The launch of success profiles in 2019 was a significant change to recruitment and selection in the Civil Service, making it fairer and more inclusive. We moved away from a competency-only approach, which candidates and vacancy holders found too rigid and formulaic. We’re now able to assess the range of experiences, abilities, strengths, behaviours and technical or professional skills required for different roles. It gives candidates a better opportunity to demonstrate their suitability, opens up Civil Service recruitment by making it more inclusive, and gives us the best chance of finding the best person for the job.
HR leading the way
The HR profession has led the way in implementing Success Profiles. Last year, building on the cross-government approach, we successfully launched the HR Director and Deputy Director Success Profiles Guidance at the CIPD Annual Conference. We were the first of the Civil Service professions to do this.
Following further feedback and guidance from our occupational psychologists and Civil Service Employee Policy, we have now developed Success Profiles Guidance for all grades across all job families in HR, again, the first of the professions to reach this milestone.
- The Success Profile Guidance packs split by job family and level, is an informative starting point for hiring managers and also a tool to support your individual career development.
- Guidance for recruiting managers with advice on how they should be used for role profile design, sift and pre-interview assessment, interviewing (including video interviews) and diversity and inclusion considerations.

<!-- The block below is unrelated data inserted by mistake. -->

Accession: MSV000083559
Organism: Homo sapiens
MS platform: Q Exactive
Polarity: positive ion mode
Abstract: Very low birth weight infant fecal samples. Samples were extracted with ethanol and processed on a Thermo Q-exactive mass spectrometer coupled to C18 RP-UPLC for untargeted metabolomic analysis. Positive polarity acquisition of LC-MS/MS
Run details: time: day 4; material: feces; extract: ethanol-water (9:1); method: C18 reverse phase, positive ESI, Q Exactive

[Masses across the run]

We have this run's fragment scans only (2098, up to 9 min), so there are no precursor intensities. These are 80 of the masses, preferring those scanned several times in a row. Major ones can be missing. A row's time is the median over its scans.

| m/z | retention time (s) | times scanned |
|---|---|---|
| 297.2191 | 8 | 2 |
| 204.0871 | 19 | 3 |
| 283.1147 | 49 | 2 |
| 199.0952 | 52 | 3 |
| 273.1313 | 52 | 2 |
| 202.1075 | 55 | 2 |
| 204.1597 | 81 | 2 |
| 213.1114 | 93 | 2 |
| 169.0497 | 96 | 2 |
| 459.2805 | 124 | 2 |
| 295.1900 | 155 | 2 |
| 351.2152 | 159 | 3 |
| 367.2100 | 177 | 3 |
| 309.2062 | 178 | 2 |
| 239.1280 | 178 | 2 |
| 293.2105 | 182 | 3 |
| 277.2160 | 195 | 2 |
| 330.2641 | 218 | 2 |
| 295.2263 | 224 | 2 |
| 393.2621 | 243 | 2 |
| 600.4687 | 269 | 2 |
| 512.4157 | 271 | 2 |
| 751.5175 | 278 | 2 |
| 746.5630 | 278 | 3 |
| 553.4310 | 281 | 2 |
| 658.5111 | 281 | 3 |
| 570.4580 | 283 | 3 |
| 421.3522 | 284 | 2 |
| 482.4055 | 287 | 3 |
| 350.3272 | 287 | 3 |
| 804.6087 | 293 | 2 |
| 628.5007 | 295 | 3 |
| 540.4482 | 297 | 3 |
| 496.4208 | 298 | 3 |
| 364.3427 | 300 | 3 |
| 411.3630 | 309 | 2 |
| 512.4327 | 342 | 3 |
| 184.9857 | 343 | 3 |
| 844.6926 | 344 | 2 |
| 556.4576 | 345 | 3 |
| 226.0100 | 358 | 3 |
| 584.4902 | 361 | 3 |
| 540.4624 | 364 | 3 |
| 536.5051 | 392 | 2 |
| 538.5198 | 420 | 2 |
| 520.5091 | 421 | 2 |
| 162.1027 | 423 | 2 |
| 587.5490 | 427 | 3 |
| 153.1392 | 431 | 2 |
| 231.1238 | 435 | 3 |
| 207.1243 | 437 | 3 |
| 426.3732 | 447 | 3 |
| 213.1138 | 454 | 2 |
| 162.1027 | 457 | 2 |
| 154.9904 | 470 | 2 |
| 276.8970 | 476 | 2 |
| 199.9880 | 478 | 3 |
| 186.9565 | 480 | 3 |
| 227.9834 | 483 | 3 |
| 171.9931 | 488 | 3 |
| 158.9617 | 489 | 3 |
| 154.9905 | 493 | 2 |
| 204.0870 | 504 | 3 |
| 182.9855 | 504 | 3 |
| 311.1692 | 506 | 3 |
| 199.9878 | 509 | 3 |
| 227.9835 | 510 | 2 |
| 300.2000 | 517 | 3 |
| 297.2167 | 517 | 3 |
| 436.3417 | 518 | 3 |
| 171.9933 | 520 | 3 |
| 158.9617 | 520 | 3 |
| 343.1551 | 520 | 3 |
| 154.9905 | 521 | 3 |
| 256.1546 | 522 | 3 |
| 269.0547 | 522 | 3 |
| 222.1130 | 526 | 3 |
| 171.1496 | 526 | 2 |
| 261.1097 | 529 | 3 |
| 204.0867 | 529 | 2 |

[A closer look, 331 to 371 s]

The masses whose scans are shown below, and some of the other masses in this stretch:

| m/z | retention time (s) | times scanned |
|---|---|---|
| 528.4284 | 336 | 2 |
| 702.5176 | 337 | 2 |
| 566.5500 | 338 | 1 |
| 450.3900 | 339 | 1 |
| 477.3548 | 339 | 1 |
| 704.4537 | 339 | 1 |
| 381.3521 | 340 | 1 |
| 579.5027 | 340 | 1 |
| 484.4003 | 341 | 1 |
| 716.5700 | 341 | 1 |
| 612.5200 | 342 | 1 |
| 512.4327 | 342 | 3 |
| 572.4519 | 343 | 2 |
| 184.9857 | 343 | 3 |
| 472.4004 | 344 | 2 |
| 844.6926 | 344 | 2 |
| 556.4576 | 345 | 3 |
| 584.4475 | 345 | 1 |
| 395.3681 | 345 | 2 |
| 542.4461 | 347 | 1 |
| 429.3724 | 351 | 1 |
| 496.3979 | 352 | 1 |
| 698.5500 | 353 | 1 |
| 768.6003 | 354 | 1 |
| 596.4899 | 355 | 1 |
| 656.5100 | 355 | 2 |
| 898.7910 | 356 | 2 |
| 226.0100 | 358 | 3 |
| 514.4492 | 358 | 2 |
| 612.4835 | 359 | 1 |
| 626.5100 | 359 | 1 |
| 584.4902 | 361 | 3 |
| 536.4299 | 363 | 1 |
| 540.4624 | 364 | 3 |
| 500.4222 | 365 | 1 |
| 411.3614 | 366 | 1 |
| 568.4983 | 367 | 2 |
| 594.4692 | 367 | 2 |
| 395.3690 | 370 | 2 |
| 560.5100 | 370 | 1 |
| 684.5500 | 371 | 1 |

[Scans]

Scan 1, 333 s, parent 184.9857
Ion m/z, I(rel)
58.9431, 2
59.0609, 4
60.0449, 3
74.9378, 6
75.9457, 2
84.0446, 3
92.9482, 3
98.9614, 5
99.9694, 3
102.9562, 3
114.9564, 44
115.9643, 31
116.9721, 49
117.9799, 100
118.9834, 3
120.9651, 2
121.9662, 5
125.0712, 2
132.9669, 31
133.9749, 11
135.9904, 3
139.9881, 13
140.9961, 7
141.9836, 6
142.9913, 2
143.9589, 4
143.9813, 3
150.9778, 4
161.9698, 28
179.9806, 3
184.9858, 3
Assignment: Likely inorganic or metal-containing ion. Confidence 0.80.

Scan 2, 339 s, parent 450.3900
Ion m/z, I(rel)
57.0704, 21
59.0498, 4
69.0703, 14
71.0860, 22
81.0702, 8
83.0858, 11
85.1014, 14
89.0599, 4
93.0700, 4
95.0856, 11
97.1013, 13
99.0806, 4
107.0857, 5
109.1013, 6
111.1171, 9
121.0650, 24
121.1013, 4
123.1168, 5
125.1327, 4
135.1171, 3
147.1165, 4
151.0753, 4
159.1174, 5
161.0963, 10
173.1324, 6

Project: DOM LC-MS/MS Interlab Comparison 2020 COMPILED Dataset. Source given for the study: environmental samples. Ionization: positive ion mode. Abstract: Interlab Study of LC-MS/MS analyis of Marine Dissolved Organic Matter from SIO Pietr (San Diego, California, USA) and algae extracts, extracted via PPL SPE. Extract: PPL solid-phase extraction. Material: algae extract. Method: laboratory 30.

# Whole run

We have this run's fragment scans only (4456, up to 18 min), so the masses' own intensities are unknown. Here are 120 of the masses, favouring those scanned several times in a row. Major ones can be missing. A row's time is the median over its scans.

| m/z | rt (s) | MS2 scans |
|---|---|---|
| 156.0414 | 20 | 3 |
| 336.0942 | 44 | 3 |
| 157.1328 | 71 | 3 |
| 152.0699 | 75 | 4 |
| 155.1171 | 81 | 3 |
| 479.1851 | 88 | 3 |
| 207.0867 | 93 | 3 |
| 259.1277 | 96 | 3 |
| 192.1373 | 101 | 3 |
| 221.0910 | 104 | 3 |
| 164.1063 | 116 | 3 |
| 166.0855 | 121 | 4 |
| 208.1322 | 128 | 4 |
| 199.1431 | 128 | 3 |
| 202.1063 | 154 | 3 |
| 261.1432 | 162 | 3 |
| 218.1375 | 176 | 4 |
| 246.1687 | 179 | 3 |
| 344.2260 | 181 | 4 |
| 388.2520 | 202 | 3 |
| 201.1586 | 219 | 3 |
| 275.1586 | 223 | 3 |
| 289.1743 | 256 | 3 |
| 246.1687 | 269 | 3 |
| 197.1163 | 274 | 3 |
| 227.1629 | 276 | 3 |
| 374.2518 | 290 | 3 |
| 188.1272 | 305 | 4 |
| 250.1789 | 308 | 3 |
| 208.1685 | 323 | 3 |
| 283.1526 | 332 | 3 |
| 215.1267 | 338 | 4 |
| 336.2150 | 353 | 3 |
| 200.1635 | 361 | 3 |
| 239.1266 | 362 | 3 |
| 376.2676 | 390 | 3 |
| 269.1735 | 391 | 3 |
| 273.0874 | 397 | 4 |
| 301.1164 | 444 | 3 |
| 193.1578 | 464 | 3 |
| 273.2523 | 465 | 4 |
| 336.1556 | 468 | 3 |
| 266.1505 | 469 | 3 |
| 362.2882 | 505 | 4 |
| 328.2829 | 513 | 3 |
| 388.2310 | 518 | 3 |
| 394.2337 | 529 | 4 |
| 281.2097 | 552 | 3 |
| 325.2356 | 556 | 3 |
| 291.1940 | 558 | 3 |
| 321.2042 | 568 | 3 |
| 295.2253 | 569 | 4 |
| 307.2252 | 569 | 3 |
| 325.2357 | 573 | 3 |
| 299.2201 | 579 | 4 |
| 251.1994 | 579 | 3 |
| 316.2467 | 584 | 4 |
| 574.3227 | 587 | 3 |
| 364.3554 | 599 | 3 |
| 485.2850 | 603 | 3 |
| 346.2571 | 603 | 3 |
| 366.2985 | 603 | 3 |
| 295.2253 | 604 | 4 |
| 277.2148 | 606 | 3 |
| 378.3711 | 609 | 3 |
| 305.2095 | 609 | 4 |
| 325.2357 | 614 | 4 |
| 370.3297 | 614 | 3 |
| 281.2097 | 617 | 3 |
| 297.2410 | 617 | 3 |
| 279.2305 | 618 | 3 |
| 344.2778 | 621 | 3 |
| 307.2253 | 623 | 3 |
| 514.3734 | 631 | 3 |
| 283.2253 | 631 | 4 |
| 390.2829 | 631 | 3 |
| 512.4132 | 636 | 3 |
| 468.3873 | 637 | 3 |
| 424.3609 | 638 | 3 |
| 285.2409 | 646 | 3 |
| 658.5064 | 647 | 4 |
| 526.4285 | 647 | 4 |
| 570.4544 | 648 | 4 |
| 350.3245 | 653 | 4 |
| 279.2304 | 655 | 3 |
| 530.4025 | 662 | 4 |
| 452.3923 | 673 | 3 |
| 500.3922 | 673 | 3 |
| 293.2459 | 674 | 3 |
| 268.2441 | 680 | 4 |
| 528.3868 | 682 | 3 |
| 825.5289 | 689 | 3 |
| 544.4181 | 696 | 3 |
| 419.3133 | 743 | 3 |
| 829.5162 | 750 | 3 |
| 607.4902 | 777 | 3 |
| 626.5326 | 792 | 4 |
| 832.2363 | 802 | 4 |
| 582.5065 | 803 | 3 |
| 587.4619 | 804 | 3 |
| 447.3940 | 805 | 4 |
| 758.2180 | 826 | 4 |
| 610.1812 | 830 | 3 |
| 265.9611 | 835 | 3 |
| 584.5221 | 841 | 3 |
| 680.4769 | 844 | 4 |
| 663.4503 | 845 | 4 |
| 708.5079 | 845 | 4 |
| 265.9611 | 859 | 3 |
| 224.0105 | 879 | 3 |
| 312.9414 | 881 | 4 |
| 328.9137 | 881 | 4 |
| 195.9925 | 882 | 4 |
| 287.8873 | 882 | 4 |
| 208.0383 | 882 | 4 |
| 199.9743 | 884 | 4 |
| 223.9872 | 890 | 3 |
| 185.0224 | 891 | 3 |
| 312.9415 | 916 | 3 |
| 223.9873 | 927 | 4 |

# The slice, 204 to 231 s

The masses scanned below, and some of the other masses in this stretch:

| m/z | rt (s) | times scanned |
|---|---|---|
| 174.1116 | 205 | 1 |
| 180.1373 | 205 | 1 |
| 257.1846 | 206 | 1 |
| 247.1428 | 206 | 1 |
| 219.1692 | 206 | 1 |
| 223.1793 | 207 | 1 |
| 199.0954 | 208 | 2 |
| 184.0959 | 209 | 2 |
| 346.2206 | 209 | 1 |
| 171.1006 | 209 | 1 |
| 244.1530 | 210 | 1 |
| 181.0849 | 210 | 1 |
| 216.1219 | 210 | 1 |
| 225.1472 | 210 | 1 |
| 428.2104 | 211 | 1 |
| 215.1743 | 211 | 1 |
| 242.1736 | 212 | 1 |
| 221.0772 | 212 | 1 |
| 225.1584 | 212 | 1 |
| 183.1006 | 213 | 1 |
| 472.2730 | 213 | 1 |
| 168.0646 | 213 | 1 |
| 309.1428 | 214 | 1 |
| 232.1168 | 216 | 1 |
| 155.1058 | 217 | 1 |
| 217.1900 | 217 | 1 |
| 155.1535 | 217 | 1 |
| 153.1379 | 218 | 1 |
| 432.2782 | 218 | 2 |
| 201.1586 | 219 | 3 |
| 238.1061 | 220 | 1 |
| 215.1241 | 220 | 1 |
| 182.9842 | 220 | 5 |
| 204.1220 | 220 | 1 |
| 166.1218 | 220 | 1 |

- Success Profile Matrices which provide a quick reference guide to the application of success profiles for each job family role, by grade.
What this means for the Civil Service
We know that Success Profiles are a more inclusive, fairer and more accurate approach to assessment and hiring decisions, and build on an individual’s natural talents and strengths. Testing strengths, or using a blended approach, also ensures less-experienced candidates have the opportunity to demonstrate their potential, strengths, enthusiasm and transferable skills, and not just their experience.
This guidance for the HR profession will ensure that HR hires – for all grades – are more successful, by outlining the different assessment options available to draw out these strengths in our candidates. It’s all part of our continued drive to improve HR capability in the Civil Service and make the HR profession more inclusive and representative.
Although I am thrilled that once again, HR is breaking new ground in its approach to Success Profile guidance, I want to see the other professions follow suit.
If the Civil Service is to fully represent the public it serves, it must broaden the range of candidates selected for roles, drawing on the strengths, ideas and experiences of the whole nation. The Success Profile Guidance packs the HR profession has developed can be used as a template for other professions to develop their own guidance and support. I would encourage all civil servants, irrespective of role, grade or department, to familiarise themselves with the products and see the steps we are taking to ensure the HR profession continues to be an exemplar of best practice.
None of this would have been possible without the HR Capability Board, under the leadership of Debbie Alder, Director General, People & Capability at DWP, job family leads and colleagues across the profession who have supported CSHR Capability and Talent in developing the collection of Success Profile Guidance.